Motherland - Photographs Of Russia At Belfast Exposed

By 24 Hour Museum Staff | 18 January 2008
photo of three vans in a snowy landscape

© Simon Roberts

Exhibition Preview - Motherland by Simon Roberts at Belfast Exposed Photography, until March 7 2008.

Photographs from the wild, frozen and rather alien Russian Far East through to the westerly climes of the Volga River are on show at Belfast Exposed this winter, in an exhibition of works by Simon Roberts.

Entitled Motherland, the body on display features incredible landscapes and the fur-clad people of the Siberian province, the Kola Peninsula and Kaliningrad, the Northern Caucasus, Altai Mountains and Volga River.

Roberts took the images over the course of year-long travels covering 75,000km, during which he crossed 11 time zones. His key wish is to document the post-Soviet country as it is in reality, without over-emphasising its problems like so many representations in the western media.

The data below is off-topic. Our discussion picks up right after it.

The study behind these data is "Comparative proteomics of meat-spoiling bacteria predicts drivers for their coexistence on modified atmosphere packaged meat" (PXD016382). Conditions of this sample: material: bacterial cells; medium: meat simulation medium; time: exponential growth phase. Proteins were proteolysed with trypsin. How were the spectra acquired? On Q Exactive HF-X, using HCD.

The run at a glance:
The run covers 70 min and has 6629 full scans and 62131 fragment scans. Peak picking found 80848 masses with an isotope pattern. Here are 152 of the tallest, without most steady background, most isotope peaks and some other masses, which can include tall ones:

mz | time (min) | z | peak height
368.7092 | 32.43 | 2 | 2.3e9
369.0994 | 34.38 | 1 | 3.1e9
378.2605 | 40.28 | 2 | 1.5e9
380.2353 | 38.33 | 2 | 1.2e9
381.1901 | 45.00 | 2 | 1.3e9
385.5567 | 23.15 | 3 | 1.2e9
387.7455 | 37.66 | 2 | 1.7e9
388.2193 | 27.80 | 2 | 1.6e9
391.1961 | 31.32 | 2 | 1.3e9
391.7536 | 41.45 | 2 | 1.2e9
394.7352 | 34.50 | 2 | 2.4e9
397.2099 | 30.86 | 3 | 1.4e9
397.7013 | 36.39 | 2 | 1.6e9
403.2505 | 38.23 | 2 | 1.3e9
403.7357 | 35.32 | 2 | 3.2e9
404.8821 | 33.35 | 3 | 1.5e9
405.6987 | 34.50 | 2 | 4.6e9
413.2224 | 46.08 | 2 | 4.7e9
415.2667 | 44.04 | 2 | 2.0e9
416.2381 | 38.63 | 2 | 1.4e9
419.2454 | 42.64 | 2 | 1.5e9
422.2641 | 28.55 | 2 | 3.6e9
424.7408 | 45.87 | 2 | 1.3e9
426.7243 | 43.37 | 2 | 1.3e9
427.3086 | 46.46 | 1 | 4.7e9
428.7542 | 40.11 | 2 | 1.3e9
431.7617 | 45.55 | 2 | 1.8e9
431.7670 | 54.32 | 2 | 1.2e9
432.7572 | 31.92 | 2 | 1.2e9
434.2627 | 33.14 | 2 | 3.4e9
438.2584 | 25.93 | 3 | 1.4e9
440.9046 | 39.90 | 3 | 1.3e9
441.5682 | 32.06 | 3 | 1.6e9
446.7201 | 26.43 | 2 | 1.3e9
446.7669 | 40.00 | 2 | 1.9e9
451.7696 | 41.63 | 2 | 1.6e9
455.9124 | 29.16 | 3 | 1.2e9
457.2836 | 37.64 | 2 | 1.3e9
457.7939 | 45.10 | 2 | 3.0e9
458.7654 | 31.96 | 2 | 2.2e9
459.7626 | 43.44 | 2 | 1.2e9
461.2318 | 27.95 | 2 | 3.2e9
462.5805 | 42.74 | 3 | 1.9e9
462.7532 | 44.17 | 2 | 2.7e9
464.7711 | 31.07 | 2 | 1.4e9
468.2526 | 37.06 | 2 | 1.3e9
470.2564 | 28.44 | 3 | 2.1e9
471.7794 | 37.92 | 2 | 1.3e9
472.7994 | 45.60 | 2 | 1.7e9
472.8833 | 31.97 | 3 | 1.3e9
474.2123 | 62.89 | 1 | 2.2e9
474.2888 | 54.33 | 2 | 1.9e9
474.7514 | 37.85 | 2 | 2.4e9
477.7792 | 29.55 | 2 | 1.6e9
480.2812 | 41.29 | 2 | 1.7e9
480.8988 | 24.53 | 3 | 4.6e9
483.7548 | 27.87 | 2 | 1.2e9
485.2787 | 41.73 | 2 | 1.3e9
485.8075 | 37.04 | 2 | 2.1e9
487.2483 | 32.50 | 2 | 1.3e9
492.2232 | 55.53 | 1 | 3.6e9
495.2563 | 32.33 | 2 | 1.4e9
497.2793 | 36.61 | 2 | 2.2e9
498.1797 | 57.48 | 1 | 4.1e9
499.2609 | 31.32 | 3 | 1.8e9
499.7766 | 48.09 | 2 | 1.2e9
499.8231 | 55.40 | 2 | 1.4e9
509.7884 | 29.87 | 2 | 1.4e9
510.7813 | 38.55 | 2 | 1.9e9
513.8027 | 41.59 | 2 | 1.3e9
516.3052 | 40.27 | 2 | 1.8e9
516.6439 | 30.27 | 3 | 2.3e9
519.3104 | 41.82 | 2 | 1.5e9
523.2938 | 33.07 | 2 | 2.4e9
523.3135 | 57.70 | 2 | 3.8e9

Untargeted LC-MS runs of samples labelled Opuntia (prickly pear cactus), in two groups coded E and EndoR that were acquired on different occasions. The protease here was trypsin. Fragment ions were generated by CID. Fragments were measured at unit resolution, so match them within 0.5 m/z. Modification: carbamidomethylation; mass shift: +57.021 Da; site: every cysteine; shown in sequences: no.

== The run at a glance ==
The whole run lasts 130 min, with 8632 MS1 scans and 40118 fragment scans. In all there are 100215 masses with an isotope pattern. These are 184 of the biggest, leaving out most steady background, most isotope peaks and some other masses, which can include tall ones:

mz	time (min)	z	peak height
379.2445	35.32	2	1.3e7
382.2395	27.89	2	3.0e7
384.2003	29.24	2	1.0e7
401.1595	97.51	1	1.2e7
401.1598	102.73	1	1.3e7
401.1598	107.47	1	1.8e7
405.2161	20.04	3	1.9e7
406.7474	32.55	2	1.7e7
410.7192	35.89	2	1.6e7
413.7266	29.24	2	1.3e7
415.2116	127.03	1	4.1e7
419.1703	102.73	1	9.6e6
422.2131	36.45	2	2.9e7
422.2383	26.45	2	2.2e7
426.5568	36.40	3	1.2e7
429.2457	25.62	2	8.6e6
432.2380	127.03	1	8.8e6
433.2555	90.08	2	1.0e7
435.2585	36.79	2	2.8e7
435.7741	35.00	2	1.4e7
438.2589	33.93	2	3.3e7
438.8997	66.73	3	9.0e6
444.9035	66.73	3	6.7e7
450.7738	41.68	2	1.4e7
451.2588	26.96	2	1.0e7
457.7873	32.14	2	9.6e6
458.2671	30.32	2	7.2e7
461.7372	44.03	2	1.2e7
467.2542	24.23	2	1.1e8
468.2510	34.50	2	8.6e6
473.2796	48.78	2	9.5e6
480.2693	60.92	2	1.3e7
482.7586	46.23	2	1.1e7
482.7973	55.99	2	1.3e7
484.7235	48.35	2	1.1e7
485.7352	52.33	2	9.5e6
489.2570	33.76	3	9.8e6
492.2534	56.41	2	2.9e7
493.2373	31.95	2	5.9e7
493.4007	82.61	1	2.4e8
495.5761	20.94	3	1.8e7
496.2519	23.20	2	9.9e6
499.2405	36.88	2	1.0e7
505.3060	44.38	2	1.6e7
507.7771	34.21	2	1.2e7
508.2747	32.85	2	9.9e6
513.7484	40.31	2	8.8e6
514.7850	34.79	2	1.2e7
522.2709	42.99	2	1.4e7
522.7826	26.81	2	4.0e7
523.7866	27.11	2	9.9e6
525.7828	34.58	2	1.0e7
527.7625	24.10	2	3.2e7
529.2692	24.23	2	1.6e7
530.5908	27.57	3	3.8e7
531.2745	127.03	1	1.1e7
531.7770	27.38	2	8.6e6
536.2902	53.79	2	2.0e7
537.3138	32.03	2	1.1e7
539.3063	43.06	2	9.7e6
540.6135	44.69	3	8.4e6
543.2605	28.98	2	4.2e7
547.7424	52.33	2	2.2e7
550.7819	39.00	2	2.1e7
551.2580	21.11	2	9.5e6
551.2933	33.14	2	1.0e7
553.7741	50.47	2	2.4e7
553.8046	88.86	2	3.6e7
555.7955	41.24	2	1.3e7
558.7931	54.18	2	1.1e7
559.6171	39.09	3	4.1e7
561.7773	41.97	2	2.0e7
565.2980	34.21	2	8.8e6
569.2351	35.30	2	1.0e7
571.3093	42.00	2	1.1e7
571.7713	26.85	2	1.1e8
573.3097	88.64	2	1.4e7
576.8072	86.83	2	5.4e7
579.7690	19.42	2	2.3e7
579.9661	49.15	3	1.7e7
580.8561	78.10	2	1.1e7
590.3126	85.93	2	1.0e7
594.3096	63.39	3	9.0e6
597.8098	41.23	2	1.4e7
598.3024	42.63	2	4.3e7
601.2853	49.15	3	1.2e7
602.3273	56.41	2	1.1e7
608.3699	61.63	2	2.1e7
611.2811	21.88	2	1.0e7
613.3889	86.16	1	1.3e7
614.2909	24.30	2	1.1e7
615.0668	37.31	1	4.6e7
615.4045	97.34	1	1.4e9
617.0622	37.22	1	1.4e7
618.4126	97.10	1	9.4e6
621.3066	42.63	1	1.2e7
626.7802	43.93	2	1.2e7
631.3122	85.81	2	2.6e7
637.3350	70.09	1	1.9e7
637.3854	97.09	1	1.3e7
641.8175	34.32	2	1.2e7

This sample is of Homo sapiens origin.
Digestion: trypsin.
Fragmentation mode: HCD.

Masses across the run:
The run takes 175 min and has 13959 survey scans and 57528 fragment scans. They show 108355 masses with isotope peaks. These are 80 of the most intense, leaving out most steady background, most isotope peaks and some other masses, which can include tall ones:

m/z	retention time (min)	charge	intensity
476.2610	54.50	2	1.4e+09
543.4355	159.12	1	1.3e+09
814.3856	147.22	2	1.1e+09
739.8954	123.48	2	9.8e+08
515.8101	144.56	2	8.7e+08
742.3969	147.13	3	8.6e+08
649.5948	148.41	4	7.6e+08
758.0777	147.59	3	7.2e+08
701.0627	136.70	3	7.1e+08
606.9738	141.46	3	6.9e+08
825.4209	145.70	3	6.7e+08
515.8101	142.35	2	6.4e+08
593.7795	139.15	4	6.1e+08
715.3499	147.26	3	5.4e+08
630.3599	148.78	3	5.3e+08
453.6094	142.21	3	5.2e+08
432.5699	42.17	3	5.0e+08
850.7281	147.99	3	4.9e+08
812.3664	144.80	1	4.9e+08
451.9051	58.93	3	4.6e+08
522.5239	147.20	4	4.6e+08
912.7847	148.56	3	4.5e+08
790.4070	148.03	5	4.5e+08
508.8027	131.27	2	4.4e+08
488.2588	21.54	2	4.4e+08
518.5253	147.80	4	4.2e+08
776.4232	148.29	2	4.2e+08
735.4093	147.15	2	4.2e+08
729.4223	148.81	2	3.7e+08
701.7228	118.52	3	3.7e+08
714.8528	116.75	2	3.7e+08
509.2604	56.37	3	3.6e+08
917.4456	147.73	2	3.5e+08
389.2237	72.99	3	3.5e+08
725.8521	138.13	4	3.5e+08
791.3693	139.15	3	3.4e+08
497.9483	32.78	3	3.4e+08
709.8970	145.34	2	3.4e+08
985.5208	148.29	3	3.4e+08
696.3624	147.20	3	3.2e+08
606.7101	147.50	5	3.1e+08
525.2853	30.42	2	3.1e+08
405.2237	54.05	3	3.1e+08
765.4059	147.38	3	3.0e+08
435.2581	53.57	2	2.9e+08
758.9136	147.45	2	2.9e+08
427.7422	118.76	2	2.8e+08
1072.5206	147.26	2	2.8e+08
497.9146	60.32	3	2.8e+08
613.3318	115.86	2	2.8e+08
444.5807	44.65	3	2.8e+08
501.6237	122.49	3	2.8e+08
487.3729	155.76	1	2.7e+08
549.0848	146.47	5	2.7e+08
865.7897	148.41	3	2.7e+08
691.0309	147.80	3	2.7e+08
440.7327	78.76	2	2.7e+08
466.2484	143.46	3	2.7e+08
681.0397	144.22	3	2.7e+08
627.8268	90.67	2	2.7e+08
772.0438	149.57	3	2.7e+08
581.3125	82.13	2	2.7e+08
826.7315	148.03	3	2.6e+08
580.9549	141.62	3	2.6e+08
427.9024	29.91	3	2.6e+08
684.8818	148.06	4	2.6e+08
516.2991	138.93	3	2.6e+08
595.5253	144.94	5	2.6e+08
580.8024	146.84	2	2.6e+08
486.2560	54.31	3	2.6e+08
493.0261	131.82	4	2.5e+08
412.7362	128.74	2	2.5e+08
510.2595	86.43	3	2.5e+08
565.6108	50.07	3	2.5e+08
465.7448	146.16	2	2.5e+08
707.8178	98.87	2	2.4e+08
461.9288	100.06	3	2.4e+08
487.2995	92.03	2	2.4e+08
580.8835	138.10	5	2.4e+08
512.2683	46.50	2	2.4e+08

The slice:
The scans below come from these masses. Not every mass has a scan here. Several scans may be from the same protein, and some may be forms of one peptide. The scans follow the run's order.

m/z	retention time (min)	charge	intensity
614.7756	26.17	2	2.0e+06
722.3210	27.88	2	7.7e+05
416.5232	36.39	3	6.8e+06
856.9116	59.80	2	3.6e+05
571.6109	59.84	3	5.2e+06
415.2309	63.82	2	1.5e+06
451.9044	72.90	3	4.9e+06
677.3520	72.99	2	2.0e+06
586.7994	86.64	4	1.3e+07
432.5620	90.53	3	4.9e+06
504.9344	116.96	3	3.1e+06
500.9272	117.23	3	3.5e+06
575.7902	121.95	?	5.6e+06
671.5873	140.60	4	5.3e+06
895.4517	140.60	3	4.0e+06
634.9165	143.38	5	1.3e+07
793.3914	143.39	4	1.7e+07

“I wanted to counter some of the photographic representations of Russia that focus on collapse and deterioration – with their emphasis on the consequences of Russia’s turbulent past as opposed to the possibilities of its future – without sidestepping the realities of Russian daily life,” said the artist.

photo of a couple in fur coats in a snowy scene before a large modern building

© Simon Roberts

Roberts began his photography career following a degree in Human Geography at the University of Sheffield, after which he gained a Distinction in Photojournalism from the National Union for the Training of Journalists.

He has taken images around the world, notably in the Ukraine, North America, Zimbabwe, Israel and Palestine, and his work features in international publications and the national UK newspapers.

While the exhibition features 26 prints, an accompanying publication of the same name includes 150 works.

“Motherland is a remarkably sensitive, optimistic and empathetic comment on Russian identity during a time of enormous change,” commented Greg Hobson, Curator of Photographs, National Media Museum. “Roberts’ work is significant because it returns to traditional documentary values, eschewing representations of Russia as a decaying country defined by alcoholism, drug abuse and violence.’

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